Yet it is simply too difficult to envision a scenario in which a 25-year-old quarterback with rare physical skills chooses to sit behind one of the game's most entrenched players over a situation where he could start sooner rather than later.
However, there are few places Freeman could now go that would be better for his NFL prospects long-term than Green Bay.
Aaron Rodgers was handed a $110 million contract this offseason, and there may not be another starting quarterback in Green Bay until he decides to hang up the cleats. But Freeman wouldn't go to Green Bay for a chance to start.
The Packers can actually offer an environment for developing and enhancing the winning attributes of a quarterback of his natural skill level. For the better part of his NFL career, Freeman has lacked this important factor in Tampa Bay.
Keep in mind, Freeman entered the NFL in 2009 as a first-round pick of first-year head coach Raheem Morris. A lenient, laid-back coach with a speciality on defense, Morris lasted just three seasons and is now the defensive backs coach with the Washington Redskins.
Freeman then inherited Greg Schiano, a former college coach mad with power. Their relationship was shaky at best and extremely toxic at worst. Schiano now doesn't look long for the Tampa Bay job, either.
Along the way, Freeman was blessed with quarterback coaches such as Ron Turner, who flamed out as the Indianapolis Colts quarterback coach during their 2-14 season in 2011, and Alex Van Pelt, who is now coaching running backs with the Packers. Most recently, Schiano hired John McNulty, who was fired after his work with the Arizona Cardinals quarterbacks in 2012.
At no point in Tampa Bay did Freeman have the kind of stable, structured environment that currently exists in Green Bay under head coach Mike McCarthy. The Packers remain one of the NFL's model franchises, from top to bottom.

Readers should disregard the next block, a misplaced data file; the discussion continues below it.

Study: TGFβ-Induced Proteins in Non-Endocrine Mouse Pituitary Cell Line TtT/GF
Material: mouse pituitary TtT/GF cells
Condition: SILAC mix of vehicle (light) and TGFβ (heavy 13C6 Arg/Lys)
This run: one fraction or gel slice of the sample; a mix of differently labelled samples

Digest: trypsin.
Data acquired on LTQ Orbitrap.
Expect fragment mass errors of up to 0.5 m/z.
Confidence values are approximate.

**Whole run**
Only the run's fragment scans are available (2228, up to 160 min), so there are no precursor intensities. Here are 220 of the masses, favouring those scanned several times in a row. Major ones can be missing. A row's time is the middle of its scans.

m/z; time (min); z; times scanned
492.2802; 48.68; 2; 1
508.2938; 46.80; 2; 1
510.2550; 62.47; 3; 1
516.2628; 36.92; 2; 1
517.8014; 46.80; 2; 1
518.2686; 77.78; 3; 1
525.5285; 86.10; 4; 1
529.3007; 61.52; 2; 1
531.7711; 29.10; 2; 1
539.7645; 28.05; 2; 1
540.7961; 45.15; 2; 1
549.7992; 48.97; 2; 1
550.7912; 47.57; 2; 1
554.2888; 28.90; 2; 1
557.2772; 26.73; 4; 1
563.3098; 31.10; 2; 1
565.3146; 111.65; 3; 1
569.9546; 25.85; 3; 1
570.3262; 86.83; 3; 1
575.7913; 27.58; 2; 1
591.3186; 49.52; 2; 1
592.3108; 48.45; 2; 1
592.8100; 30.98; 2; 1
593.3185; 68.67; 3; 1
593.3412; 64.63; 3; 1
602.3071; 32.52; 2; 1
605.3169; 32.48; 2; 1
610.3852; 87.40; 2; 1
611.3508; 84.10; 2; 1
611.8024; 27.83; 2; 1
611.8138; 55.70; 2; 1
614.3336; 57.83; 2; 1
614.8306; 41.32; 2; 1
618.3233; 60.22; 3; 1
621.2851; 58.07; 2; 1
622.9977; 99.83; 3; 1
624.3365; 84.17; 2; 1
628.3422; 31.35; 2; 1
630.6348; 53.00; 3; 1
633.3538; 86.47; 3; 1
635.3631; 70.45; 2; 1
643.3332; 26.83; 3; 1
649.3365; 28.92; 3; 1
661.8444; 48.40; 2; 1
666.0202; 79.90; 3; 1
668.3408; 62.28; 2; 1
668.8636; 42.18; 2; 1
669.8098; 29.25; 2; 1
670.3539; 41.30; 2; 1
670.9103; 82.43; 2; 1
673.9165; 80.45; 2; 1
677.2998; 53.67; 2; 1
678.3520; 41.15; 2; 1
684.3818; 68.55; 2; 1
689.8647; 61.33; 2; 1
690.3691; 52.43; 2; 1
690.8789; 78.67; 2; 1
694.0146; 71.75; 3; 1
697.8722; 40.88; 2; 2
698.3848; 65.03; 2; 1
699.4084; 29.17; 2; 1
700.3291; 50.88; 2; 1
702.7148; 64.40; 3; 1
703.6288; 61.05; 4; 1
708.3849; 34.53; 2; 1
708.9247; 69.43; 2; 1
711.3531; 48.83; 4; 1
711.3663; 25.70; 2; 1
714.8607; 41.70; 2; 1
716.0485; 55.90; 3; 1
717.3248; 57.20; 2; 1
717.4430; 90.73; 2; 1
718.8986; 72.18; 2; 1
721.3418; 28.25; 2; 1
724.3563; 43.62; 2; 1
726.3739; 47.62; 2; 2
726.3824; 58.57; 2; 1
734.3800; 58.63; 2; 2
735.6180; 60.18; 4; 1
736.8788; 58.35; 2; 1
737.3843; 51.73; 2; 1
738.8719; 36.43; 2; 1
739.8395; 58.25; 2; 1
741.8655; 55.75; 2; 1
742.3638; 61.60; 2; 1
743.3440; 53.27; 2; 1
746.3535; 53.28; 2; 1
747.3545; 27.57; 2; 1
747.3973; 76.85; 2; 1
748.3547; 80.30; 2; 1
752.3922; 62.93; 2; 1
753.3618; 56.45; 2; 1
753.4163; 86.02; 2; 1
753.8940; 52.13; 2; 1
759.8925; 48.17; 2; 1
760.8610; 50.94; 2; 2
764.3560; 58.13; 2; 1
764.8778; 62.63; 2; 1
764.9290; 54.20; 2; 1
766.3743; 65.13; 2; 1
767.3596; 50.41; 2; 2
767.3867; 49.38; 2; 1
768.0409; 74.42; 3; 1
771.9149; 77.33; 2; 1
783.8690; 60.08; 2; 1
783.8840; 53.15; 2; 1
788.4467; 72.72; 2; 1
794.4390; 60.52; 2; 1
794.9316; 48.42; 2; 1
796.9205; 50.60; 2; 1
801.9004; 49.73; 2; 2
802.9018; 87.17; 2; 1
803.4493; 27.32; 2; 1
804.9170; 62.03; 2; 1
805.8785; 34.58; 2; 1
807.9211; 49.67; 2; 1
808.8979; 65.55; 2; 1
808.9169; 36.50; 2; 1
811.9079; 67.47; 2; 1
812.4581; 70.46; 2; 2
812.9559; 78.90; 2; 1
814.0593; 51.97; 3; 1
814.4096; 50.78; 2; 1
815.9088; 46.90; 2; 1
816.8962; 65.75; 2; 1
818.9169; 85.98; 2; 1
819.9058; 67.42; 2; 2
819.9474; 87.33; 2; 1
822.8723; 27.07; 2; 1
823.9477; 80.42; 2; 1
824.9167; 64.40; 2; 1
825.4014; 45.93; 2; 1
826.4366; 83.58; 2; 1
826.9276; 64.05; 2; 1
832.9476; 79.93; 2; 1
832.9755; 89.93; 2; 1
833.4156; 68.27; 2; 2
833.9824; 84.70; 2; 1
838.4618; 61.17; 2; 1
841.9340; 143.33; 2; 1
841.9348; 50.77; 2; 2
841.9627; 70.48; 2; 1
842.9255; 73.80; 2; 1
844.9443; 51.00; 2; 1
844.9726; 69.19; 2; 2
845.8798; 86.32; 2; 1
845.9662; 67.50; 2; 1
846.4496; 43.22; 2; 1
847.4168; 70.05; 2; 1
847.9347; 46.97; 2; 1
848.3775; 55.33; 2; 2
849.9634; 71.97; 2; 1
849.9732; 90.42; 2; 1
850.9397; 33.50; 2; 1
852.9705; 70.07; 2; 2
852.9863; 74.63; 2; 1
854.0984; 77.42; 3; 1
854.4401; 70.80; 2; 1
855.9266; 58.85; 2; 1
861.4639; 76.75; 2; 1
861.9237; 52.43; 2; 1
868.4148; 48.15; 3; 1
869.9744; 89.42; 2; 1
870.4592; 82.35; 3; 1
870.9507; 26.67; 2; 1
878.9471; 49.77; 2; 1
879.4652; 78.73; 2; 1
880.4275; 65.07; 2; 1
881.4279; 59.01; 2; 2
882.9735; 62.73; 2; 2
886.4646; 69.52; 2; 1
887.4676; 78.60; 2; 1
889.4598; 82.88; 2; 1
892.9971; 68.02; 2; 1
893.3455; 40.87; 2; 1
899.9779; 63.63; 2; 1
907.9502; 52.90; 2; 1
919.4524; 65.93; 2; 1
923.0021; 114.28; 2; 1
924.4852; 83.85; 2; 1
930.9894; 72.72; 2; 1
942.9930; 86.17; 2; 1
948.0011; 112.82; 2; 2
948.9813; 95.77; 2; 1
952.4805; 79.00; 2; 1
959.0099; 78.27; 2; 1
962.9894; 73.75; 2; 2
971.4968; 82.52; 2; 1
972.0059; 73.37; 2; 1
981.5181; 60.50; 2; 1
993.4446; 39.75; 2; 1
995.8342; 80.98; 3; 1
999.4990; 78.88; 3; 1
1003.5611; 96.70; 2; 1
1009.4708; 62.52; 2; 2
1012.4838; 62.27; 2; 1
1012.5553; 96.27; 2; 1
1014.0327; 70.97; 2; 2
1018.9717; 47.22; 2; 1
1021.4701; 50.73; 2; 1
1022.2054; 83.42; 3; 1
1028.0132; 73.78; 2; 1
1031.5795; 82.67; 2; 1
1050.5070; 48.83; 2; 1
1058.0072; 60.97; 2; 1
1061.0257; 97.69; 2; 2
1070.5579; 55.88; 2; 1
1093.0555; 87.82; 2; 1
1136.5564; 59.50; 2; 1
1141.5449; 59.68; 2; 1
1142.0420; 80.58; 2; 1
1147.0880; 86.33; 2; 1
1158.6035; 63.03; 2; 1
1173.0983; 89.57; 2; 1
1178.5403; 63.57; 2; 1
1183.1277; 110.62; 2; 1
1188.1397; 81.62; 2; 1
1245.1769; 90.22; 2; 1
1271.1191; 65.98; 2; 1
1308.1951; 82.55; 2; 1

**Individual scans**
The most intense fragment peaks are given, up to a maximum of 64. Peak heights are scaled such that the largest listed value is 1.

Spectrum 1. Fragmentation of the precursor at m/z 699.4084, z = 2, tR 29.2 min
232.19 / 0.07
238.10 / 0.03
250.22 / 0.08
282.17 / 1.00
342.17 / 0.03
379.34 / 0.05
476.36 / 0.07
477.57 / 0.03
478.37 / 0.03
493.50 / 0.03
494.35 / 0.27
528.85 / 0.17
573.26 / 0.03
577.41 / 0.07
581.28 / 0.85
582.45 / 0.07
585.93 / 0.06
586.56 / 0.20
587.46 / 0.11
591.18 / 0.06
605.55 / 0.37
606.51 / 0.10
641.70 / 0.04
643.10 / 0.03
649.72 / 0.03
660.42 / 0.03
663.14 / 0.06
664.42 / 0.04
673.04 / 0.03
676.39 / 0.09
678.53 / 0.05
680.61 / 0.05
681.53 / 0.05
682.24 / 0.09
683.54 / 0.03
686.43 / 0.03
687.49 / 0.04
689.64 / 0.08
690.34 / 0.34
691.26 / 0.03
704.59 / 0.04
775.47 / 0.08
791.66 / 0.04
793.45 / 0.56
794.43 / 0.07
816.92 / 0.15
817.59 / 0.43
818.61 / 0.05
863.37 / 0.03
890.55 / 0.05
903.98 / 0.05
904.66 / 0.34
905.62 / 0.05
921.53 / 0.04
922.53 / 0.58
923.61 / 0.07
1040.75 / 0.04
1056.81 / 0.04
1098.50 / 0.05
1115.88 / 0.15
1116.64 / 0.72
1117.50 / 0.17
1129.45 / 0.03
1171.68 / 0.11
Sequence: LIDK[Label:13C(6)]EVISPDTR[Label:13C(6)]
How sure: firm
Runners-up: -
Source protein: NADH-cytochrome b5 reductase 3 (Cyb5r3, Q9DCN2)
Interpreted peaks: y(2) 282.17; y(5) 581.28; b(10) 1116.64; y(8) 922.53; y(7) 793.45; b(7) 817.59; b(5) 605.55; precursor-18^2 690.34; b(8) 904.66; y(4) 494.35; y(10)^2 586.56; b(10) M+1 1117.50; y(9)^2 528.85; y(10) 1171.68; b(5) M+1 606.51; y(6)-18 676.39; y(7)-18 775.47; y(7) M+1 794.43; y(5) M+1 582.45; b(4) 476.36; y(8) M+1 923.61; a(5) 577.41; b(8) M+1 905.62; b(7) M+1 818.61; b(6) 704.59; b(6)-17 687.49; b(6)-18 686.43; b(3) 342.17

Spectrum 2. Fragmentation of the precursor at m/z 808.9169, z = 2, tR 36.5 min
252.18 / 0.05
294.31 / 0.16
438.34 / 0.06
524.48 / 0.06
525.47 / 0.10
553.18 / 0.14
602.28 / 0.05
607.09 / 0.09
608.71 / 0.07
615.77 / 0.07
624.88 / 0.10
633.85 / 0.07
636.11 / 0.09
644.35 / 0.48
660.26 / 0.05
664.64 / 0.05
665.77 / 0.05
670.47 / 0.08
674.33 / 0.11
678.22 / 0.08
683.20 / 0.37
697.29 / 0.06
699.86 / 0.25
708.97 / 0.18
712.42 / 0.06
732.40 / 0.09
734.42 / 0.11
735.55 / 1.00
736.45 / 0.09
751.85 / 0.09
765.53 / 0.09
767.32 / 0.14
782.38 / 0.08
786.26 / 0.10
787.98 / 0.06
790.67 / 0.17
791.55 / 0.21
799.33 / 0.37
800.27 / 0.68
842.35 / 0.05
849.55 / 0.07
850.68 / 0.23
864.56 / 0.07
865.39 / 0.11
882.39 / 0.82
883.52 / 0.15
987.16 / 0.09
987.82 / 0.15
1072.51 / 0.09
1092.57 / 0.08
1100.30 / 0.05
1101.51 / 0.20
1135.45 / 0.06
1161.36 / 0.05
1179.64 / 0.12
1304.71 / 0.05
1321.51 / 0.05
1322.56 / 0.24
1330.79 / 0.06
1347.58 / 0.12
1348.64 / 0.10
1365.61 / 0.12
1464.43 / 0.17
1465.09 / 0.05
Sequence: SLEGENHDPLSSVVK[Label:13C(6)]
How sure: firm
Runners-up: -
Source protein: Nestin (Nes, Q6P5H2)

McCarthy is also widely respected as one of the game's most influential teachers of the quarterback position. Over 20 years of coaching in the NFL have put McCarthy in direct contact with the likes of Joe Montana, Brett Favre and Rodgers. Few know the position better.
Freeman could help fill a potential hole behind Rodgers, too.
This past offseason, McCarthy and the Packers tried to find a backup in the likes of Graham Harrell (undrafted free agent), B.J. Coleman (seventh-round pick) and Vince Young (out of football since August 2012). Harrell never developed because of a lack of physical skills, Coleman struggled to figure out the game between the ears, and Young was simply too far behind the learning curve when he got to Green Bay.
In the days leading up to the season opener, the Packers settled on Seneca Wallace, a veteran quarterback with experience in the McCarthy offense. The organization seems content with having a player like Wallace in the meeting room with Rodgers, and his past in the West Coast offense under Mike Holmgren would give him a chance to play reasonably well if called upon in a pinch.
But adding a player like Freeman has to be appealing for McCarthy and general manager Ted Thompson.
Rare is a quarterback who stands 6'6" and weighs 240 pounds while also possessing the arm and athletic talent of Freeman. He was a first-round pick for a reason, and he's flashed borderline elite skills at times in the NFL, mostly notably in 2010. That season, Freeman completed nearly 62 percent of his passes and tossed 25 touchdowns against just six interceptions.
There is obvious passing talent here to develop, but the worry is that Freeman will almost certainly pick a situation where he can battle to start this season instead of one where he would be forced to sit and learn in a positive environment.
Signing with a quarterback-needy team such as the Jacksonville Jaguars or Oakland Raiders can provide Freeman with an opportunity to play in 2013. But it may also continue his pattern of unstable situations that clearly don't sync up with his development as a passer.
The Packers represent one option for Freeman that makes more sense long-term. He'd have to swallow his ego—which might be tough after what he's went through in Tampa Bay—and prepare to stand on the sideline for a season or two.
But one or two years learning under McCarthy and studying how Rodgers operates in a successful situation would provide the final building blocks for Freeman becoming the quarterback he wants to be. It would also give the Packers a backup option that could come in and be a capable player should Rodgers ever have to miss any time due to injury.
The pairing makes sense for both sides, especially in the long term. Freeman probably isn't thinking long term, however, and that makes Green Bay an unlikely landing spot.
Freeman will almost certainly sign with a team that needs a quarterback right now. That reality still doesn't discount what kind of impact the Packers organization could have on the 25-year-old quarterback down the road, when he could be better prepared to start in a more structured environment.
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